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Re: [Xen-devel] [RFC 0/5] xen/arm: support big.little SoC

On 23/09/16 11:05, Peng Fan wrote:
On Fri, Sep 23, 2016 at 10:24:37AM +0100, Julien Grall wrote:
Hello Peng,

On 23/09/16 03:14, Peng Fan wrote:
On Thu, Sep 22, 2016 at 07:54:02PM +0100, Julien Grall wrote:
Hi Stefano,

On 22/09/2016 18:31, Stefano Stabellini wrote:
On Thu, 22 Sep 2016, Julien Grall wrote:
Hello Peng,

On 22/09/16 10:27, Peng Fan wrote:
On Thu, Sep 22, 2016 at 10:50:23AM +0200, Dario Faggioli wrote:
On Thu, 2016-09-22 at 14:49 +0800, Peng Fan wrote:
On Wed, Sep 21, 2016 at 08:11:43PM +0100, Julien Grall wrote:
A feature like `xl cpupool-biglittle-split' can still be interesting,

"cpupool-cluster-split" maybe a better name?

You seem to assume that a cluster, from the MPIDR point of view, can only
contain the same set of CPUs. I don't think this is part of the architecture,
so this may not be true in the future.

Interesting. I also understood that a cluster can only have one kind if
cpus. Honestly it would be a little insane for it to be otherwise :-)

I don't think this is insane (or maybe I am insane :)). Cluster usually
doesn't share all L2 cache (assuming L1 is local to each core) and L3 cache
may not be present, so if you move a task from one cluster to another you
will add latency because the new L2 cache has to be refilled.

The use case of big.LITTLE is big cores are used for short period of burst
and little core are used for the rest (e.g listening audio, fetching
mail...). If you want to reduce latency when switch between big and little
CPUs, you may want to put them within the same cluster.

Also, as mentioned in another thread, you may have a platform with the same
micro-architecture (e.g Cortex A-53) but different silicon implementation
(e.g to have a different frequency, power efficiency). Here the concept of
big.LITTLE is more blurred.

That is possible that in one cluster, different pcpus runs with different cpu
frequency. This depends on hardware design. Some may require all the cores in
one cluster runs at the same frequency, some may have more complicated design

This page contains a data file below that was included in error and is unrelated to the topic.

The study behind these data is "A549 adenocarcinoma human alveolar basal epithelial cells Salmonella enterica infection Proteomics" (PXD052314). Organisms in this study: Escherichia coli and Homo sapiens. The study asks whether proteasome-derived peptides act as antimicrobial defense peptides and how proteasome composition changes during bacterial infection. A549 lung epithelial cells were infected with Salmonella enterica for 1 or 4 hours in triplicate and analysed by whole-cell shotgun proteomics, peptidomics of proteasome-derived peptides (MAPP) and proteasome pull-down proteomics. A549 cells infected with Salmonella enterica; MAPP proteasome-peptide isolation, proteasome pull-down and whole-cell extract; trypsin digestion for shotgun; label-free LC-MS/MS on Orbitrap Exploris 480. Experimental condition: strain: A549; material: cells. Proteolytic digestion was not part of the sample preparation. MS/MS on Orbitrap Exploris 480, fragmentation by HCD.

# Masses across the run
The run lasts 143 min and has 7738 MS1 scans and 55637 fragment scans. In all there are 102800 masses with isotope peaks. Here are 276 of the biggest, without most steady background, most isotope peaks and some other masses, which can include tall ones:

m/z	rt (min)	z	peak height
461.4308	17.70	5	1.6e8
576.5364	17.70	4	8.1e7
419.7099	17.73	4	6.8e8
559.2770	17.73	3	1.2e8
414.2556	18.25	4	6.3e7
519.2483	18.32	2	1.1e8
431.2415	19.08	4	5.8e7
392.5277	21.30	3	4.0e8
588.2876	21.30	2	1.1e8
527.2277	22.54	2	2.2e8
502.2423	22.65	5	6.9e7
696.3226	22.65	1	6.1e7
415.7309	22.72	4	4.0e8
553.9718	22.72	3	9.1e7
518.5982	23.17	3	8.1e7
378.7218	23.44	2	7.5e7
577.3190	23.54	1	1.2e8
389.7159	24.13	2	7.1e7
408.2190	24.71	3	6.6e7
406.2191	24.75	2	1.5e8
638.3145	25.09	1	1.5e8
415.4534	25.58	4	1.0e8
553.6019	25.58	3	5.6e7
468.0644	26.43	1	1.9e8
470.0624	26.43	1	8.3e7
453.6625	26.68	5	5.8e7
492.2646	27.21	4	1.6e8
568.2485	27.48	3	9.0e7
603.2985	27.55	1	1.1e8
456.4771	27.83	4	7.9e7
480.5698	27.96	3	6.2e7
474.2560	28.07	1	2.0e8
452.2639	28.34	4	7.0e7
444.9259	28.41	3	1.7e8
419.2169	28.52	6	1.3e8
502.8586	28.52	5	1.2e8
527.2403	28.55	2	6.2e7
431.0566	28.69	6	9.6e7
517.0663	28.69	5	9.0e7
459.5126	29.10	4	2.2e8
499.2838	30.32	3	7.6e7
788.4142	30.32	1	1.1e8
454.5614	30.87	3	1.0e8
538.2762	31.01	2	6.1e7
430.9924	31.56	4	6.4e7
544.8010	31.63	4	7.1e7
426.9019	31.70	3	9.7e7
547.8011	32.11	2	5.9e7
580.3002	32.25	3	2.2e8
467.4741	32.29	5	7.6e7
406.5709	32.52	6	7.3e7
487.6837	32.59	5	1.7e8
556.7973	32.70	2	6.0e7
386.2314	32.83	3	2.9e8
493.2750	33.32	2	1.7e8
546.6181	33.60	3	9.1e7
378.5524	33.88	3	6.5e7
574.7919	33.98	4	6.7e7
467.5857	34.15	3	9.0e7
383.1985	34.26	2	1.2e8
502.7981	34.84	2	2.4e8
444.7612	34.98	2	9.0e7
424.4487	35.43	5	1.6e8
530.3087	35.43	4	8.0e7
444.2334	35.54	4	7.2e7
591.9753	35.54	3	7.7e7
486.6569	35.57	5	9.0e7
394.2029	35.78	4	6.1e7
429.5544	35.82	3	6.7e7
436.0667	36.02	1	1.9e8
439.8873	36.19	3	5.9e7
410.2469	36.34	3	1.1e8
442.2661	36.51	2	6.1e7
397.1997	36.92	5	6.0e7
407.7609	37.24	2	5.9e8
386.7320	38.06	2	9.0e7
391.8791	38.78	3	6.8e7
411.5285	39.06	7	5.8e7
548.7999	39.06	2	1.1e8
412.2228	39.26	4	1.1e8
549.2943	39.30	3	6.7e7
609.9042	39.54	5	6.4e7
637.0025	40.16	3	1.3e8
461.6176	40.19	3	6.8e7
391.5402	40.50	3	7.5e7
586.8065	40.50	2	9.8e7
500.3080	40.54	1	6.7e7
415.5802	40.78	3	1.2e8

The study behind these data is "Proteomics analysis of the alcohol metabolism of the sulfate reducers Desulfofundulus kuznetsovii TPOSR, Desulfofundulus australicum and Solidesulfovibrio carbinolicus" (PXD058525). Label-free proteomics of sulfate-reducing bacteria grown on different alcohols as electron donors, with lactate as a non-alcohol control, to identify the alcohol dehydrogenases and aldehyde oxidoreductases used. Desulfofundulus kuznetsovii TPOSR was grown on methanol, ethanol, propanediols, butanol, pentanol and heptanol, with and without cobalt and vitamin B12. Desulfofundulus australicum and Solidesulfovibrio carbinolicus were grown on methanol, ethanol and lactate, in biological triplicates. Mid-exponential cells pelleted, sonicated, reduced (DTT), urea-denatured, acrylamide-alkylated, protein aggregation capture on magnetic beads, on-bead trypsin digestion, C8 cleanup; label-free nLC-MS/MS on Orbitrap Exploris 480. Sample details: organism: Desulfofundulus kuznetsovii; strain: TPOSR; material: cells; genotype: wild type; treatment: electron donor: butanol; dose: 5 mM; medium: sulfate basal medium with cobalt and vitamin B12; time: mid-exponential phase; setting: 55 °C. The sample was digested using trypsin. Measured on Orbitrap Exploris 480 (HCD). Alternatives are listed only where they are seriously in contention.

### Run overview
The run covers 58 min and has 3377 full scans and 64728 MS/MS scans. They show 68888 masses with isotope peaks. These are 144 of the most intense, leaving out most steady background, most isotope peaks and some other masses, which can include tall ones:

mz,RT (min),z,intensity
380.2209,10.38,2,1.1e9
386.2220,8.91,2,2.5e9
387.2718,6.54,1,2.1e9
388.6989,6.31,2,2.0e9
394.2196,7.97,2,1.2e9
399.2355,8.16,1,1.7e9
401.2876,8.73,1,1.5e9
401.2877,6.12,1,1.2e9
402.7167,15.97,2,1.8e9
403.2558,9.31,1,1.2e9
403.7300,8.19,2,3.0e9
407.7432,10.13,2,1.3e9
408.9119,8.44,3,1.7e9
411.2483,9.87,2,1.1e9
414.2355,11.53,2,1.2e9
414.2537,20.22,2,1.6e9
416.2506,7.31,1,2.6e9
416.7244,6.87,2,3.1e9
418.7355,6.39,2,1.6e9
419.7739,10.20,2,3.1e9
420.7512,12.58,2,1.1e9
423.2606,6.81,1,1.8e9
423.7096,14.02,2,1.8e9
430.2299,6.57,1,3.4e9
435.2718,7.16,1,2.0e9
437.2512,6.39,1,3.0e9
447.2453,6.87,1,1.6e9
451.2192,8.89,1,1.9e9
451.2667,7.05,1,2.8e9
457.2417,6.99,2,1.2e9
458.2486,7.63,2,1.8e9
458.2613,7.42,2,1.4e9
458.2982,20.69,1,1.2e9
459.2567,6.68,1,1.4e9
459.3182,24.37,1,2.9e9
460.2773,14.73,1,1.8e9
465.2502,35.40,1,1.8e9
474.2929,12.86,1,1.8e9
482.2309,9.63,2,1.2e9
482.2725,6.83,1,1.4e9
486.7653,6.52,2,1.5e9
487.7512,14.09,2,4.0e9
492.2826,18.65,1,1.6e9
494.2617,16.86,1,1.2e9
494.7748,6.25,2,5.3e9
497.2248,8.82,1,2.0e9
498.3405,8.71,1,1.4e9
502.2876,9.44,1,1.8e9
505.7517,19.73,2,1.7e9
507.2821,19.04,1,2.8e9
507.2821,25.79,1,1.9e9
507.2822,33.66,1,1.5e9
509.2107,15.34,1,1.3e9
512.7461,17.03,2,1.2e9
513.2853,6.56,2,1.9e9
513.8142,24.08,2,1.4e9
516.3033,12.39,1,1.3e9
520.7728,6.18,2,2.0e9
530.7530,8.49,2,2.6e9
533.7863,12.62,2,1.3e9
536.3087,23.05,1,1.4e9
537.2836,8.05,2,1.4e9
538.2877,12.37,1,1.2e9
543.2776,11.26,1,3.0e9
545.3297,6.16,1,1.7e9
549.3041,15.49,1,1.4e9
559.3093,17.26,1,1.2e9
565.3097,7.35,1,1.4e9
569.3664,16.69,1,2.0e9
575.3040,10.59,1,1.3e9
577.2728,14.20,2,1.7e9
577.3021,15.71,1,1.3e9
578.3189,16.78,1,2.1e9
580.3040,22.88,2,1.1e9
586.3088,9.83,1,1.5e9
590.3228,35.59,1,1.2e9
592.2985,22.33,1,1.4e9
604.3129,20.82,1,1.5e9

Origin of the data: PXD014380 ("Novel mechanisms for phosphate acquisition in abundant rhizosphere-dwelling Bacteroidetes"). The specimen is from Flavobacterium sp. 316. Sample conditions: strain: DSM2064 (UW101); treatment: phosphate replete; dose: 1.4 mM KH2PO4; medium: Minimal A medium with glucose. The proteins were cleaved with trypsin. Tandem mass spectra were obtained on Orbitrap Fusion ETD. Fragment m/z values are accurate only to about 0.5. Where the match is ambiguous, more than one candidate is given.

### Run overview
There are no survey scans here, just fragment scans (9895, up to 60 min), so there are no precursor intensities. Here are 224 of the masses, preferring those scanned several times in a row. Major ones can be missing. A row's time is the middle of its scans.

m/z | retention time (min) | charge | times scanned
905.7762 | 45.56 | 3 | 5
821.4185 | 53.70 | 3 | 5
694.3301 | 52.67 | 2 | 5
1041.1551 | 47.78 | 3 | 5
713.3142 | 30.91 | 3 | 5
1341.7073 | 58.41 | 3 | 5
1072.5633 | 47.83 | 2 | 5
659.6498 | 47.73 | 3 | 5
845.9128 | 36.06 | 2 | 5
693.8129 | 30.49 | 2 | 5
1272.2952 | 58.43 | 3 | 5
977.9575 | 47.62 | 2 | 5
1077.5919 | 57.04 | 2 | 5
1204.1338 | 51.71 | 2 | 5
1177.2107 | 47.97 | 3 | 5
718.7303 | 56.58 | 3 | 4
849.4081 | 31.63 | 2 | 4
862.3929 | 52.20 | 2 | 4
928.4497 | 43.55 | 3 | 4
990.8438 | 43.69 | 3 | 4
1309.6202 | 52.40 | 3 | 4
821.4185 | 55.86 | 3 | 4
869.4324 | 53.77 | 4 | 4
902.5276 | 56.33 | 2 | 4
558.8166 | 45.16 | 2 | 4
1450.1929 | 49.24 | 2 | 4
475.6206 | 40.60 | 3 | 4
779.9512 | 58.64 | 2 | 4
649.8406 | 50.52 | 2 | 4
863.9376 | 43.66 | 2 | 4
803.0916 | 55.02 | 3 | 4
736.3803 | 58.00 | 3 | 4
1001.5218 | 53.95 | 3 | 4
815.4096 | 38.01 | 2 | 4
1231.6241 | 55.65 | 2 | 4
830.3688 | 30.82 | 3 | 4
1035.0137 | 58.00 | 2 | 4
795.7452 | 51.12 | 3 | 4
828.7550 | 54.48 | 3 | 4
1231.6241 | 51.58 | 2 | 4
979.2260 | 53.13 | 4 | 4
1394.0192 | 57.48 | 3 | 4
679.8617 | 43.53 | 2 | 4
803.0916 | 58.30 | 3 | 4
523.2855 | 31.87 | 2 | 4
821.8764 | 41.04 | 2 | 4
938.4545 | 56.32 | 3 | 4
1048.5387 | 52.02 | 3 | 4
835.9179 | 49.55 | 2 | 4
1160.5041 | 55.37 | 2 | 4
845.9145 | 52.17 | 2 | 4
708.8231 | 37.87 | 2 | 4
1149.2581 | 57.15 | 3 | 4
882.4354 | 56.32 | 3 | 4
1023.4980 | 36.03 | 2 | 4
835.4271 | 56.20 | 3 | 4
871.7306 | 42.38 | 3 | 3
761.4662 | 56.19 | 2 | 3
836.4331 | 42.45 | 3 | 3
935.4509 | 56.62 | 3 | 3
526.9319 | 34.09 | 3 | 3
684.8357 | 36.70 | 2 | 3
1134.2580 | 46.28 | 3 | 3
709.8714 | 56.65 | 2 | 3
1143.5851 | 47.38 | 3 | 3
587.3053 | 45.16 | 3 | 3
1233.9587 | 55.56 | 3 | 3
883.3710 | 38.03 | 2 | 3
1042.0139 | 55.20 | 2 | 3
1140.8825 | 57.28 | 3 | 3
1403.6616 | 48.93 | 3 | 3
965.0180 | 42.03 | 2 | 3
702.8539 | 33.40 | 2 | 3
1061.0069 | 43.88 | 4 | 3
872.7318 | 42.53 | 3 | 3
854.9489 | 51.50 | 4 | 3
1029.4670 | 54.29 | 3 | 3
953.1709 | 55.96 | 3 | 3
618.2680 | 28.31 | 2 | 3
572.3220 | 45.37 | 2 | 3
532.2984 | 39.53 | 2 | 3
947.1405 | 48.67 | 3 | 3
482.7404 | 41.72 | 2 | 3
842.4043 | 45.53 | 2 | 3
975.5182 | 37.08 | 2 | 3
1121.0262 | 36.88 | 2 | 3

supports different cores runs at different frequency.

This is just like you have a smp system, but different cores can run at
different cpu frequency. I think this is not what bit.LITTLE means.

big.LITTLE is a generic term to have "power hungry and powerful core
powerful" (big) with slower and battery-saving cores (LITTLE).

It is not mandatory to have different micro-architectures between big and
LITTLE cores.

In any case, the interface should not be big.LITTLE specific. We don't want
to tie us to one specific architecture.

If all the cores have the same micro-architecture, but for some reason,
they are put in different clusters or cpus in one cluster support running
at different cpu freq.

We still can introduce cpupool-cluster-split or as Juergen suggested,
use "cpupool-slit feature=xx"  to split the cluster or cpuclasses
into different cpupools. This is just a feature that better to have, I think.

The reason to include cpupool-cluster-split or else is to split the big and 
cores into different cpupools. And now big and little cores are in different cpu
clusters from the hardware[1] I can see. I think assigning cores from
different clusters into one cpupool is not a good idea.

I have no idea about future hardware.

If cluster is not prefered, cpuclass maybe a choice, but I personally perfer
"cluster" split for ARM.


[1] https://en.wikipedia.org/wiki/ARM_big.LITTLE

Let me be clear here, the ARM ARM is authoritative not Wikipedia. The latter will only reflect what is done today, not what could be done.

If the ARM ARM does not forbid it, nothing prevent a semiconductor to do it. I gave an example on the mail you answered.

Please try to have a think on all the use case and not only yours.


Julien Grall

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